No one expects the Federal Reserve to raise rates at the meeting this week. A rate change of any kind, either up or down, would be a complete stunner. Instead, the big news on monetary policy this week is very likely to be the Federal Reserve announcing it will begin gradually trimming its balance sheet at the start of October.
The Panic of 2008 was damaging in more ways than people think. Yes, there were dramatic losses for investors and homeowners, but these markets have recovered. What hasn't gone back to normal is the size and scope of Washington DC, especially the Federal Reserve. It's time for that to change.
The hits keep coming. Hurricane Harvey left destruction in its wake, and now, Hurricane Irma has Florida in its sights.
Think that title sounds familiar? It is. We've been here before. And, as before, the "debt ceiling" is a gold mine for some politicians, journalists and analysts. A possible government shutdown, or reaching a "hard" debt ceiling, are both fun for pessimists to talk about.
While the Sunday morning talk shows discuss the number of Civil War monuments that can dance on the head of a pin...and a rare Eclipse grabs focus...investors might be shocked at how the economy has accelerated.
The Trump administration took its first steps to address infrastructure Tuesday, with the president signing an executive order aiming to expedite environmental review and permitting processes. Some will decry the fact that these actions weren't accompanied by a multi trillion-dollar spending bill.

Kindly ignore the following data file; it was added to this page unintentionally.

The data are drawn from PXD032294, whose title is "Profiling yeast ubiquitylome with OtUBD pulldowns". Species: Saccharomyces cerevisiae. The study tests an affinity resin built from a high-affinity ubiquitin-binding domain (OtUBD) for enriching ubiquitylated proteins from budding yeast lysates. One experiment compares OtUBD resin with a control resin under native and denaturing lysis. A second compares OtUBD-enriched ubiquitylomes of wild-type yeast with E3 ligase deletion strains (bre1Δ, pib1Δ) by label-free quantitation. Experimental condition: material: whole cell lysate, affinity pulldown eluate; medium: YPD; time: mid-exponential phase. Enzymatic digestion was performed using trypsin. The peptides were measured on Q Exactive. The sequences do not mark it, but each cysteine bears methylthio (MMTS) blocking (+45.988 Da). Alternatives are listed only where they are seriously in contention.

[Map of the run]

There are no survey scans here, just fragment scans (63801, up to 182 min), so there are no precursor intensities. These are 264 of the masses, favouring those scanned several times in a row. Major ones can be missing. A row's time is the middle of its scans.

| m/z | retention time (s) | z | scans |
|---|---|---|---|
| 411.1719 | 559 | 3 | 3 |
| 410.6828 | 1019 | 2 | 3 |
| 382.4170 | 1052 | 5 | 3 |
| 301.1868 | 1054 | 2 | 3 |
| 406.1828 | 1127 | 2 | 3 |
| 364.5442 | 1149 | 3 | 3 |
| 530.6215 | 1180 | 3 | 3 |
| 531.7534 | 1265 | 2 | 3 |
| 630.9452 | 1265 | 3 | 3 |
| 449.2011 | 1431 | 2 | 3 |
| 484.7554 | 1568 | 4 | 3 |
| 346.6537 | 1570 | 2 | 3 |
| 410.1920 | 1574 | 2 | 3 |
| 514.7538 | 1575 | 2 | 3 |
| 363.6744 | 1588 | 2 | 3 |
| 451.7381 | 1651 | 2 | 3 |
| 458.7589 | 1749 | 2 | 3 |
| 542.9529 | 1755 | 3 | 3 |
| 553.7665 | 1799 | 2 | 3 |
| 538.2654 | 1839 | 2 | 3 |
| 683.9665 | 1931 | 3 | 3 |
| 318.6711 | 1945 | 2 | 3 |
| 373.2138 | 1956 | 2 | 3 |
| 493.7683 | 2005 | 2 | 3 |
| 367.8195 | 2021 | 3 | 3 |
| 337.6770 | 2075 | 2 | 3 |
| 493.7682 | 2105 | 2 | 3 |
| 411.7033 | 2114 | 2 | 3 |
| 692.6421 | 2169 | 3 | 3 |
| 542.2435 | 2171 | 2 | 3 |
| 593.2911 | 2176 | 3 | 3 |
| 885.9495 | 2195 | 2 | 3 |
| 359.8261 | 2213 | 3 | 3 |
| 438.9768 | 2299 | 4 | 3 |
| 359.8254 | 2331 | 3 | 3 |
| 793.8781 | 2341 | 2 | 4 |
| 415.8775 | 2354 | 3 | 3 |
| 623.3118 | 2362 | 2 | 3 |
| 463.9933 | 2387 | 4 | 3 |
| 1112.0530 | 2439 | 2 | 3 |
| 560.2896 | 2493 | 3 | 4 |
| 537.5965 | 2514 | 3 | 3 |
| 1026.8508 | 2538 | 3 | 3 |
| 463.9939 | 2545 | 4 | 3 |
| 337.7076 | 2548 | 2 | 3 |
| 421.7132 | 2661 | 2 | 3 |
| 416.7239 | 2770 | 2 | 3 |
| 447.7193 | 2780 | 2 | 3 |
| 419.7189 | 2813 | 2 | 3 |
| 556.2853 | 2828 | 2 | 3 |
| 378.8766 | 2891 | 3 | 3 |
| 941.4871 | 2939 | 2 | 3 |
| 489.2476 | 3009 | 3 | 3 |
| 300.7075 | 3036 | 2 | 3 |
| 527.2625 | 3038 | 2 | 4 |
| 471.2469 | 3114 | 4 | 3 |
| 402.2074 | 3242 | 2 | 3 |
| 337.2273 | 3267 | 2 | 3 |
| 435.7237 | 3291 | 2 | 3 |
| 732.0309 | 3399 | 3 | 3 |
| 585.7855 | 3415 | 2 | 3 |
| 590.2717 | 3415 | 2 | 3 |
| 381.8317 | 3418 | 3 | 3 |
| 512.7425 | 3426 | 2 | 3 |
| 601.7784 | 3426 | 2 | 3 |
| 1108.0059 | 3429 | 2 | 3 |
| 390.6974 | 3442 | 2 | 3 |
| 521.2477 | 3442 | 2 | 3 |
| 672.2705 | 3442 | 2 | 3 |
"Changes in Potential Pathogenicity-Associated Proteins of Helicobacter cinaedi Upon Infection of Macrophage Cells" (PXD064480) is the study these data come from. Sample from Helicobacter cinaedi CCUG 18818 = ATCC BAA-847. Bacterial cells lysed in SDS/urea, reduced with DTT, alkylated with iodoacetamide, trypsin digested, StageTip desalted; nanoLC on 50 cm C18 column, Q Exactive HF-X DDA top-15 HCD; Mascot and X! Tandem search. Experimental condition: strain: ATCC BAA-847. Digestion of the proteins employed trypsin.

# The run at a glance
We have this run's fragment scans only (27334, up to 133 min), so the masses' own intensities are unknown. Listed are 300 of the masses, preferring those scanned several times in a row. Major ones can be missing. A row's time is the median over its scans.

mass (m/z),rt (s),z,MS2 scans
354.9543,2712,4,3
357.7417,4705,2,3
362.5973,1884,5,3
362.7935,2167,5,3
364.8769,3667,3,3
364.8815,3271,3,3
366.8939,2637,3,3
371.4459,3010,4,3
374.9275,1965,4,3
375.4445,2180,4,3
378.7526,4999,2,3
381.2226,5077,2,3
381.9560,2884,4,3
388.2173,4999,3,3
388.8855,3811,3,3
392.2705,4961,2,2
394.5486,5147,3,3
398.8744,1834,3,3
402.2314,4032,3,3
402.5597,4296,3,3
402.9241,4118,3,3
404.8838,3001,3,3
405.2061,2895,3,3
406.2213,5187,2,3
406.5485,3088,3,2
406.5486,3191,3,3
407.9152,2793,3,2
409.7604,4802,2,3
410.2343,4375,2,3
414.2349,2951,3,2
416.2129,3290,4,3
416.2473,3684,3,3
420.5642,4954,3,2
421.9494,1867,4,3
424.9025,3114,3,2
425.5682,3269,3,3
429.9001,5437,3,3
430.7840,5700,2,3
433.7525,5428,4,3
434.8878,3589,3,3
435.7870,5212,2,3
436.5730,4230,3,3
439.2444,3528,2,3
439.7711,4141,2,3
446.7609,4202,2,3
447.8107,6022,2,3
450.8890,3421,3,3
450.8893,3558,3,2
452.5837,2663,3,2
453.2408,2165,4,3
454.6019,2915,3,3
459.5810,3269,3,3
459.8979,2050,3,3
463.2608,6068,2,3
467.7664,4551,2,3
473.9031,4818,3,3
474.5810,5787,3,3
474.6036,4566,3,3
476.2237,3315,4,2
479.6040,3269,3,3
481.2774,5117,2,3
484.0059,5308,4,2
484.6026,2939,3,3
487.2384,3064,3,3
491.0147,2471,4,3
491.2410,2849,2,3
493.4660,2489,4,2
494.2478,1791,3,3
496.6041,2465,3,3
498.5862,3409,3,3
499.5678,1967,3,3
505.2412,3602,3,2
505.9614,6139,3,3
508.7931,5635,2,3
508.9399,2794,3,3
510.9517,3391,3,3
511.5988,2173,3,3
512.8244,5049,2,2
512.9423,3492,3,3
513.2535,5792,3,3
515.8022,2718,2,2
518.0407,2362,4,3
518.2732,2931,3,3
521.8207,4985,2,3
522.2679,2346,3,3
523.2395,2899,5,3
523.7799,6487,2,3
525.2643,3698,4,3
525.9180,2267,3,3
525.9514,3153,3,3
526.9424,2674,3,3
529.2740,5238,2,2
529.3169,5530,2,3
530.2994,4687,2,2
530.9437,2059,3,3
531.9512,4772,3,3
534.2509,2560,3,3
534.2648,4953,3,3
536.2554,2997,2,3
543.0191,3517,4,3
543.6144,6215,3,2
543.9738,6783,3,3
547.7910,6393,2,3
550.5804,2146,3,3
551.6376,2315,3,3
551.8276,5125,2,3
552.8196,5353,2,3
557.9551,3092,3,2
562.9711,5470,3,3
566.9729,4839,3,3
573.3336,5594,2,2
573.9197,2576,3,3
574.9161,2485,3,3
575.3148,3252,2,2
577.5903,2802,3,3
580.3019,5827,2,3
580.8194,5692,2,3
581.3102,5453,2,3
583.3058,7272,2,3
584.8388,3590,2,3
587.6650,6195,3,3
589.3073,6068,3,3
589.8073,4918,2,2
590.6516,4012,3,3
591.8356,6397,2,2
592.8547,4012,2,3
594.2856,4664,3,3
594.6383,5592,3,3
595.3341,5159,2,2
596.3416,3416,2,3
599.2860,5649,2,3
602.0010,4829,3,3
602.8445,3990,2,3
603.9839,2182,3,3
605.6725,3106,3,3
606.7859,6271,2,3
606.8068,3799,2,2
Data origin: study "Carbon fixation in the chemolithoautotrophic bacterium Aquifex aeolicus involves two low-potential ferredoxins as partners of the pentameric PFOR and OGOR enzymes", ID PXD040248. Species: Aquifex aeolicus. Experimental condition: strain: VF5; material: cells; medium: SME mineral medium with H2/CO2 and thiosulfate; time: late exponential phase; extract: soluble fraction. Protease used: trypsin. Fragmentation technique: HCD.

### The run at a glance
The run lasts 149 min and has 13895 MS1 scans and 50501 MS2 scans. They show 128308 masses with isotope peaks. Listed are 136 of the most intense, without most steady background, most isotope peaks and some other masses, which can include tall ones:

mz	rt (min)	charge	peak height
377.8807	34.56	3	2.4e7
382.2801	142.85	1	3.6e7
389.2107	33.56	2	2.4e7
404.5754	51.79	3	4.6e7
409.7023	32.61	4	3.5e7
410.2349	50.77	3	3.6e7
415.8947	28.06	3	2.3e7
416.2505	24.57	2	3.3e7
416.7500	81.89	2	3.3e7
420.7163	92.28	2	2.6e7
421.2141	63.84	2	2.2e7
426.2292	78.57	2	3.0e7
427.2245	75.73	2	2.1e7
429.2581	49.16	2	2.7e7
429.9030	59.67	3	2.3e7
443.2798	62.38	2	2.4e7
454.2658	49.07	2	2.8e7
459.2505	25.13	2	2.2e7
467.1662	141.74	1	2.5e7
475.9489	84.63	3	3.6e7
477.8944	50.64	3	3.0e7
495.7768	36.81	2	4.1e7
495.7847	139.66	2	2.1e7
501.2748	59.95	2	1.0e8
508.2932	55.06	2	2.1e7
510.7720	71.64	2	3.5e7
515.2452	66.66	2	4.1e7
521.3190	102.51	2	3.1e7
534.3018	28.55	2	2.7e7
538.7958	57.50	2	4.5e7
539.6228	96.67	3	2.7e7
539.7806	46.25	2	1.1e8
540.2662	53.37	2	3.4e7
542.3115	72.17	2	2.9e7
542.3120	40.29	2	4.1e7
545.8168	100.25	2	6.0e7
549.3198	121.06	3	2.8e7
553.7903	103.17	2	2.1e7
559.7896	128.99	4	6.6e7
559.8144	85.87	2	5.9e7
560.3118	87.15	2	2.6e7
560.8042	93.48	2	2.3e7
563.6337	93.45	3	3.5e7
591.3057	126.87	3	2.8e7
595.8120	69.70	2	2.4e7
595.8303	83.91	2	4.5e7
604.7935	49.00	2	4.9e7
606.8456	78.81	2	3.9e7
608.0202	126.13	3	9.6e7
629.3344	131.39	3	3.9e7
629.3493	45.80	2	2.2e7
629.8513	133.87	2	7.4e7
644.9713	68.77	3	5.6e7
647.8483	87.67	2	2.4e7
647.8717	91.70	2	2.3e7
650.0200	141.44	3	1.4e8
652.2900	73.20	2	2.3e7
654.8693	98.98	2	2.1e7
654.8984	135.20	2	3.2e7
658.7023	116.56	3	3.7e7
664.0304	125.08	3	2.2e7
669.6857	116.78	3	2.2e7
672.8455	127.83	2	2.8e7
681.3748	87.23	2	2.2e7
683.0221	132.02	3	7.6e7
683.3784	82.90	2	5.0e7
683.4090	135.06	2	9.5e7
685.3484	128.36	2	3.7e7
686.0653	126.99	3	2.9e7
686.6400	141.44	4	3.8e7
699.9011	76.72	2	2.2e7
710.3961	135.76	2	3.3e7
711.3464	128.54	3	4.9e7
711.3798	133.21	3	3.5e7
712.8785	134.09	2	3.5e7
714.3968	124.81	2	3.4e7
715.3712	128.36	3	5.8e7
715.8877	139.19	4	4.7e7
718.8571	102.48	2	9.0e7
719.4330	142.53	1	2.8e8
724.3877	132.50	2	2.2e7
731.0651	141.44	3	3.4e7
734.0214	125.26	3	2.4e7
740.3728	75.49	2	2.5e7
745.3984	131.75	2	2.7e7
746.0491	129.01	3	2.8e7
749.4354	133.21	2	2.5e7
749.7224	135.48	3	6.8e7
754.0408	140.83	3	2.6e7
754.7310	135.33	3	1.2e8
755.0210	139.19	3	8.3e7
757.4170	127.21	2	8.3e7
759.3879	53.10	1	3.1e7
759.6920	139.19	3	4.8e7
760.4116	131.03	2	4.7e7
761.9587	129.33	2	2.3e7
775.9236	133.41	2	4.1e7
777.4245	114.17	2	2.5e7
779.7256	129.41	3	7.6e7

It's hard to read the business pages or watch the business news without seeing a story about the death of the consumer. In particular, the business press continues to be obsessed by relative weakness among traditional brick and mortar stores.
For many years now a relatively large contingent of analysts, investors and journalists has been convinced the stock market was in a bubble because the "Shiller P-E" ratio was just too high. Back on 8/12/2013, in our Monday Morning Outlook, we made our case that the Shiller model was too pessimistic. Now that looks like a pretty good call.
Yes, Friday's report of the Q2 real GDP growth rate was a little faster than average, but, with one exception, it remains the same Plow Horse it's been for the past eight years.
The Federal Reserve made no changes to interest rates today and made almost no changes to the text of its statement. However, the wording changes it did make strongly support our view the Fed will announce the start of balance sheet reductions at the end of its next meeting on September 20.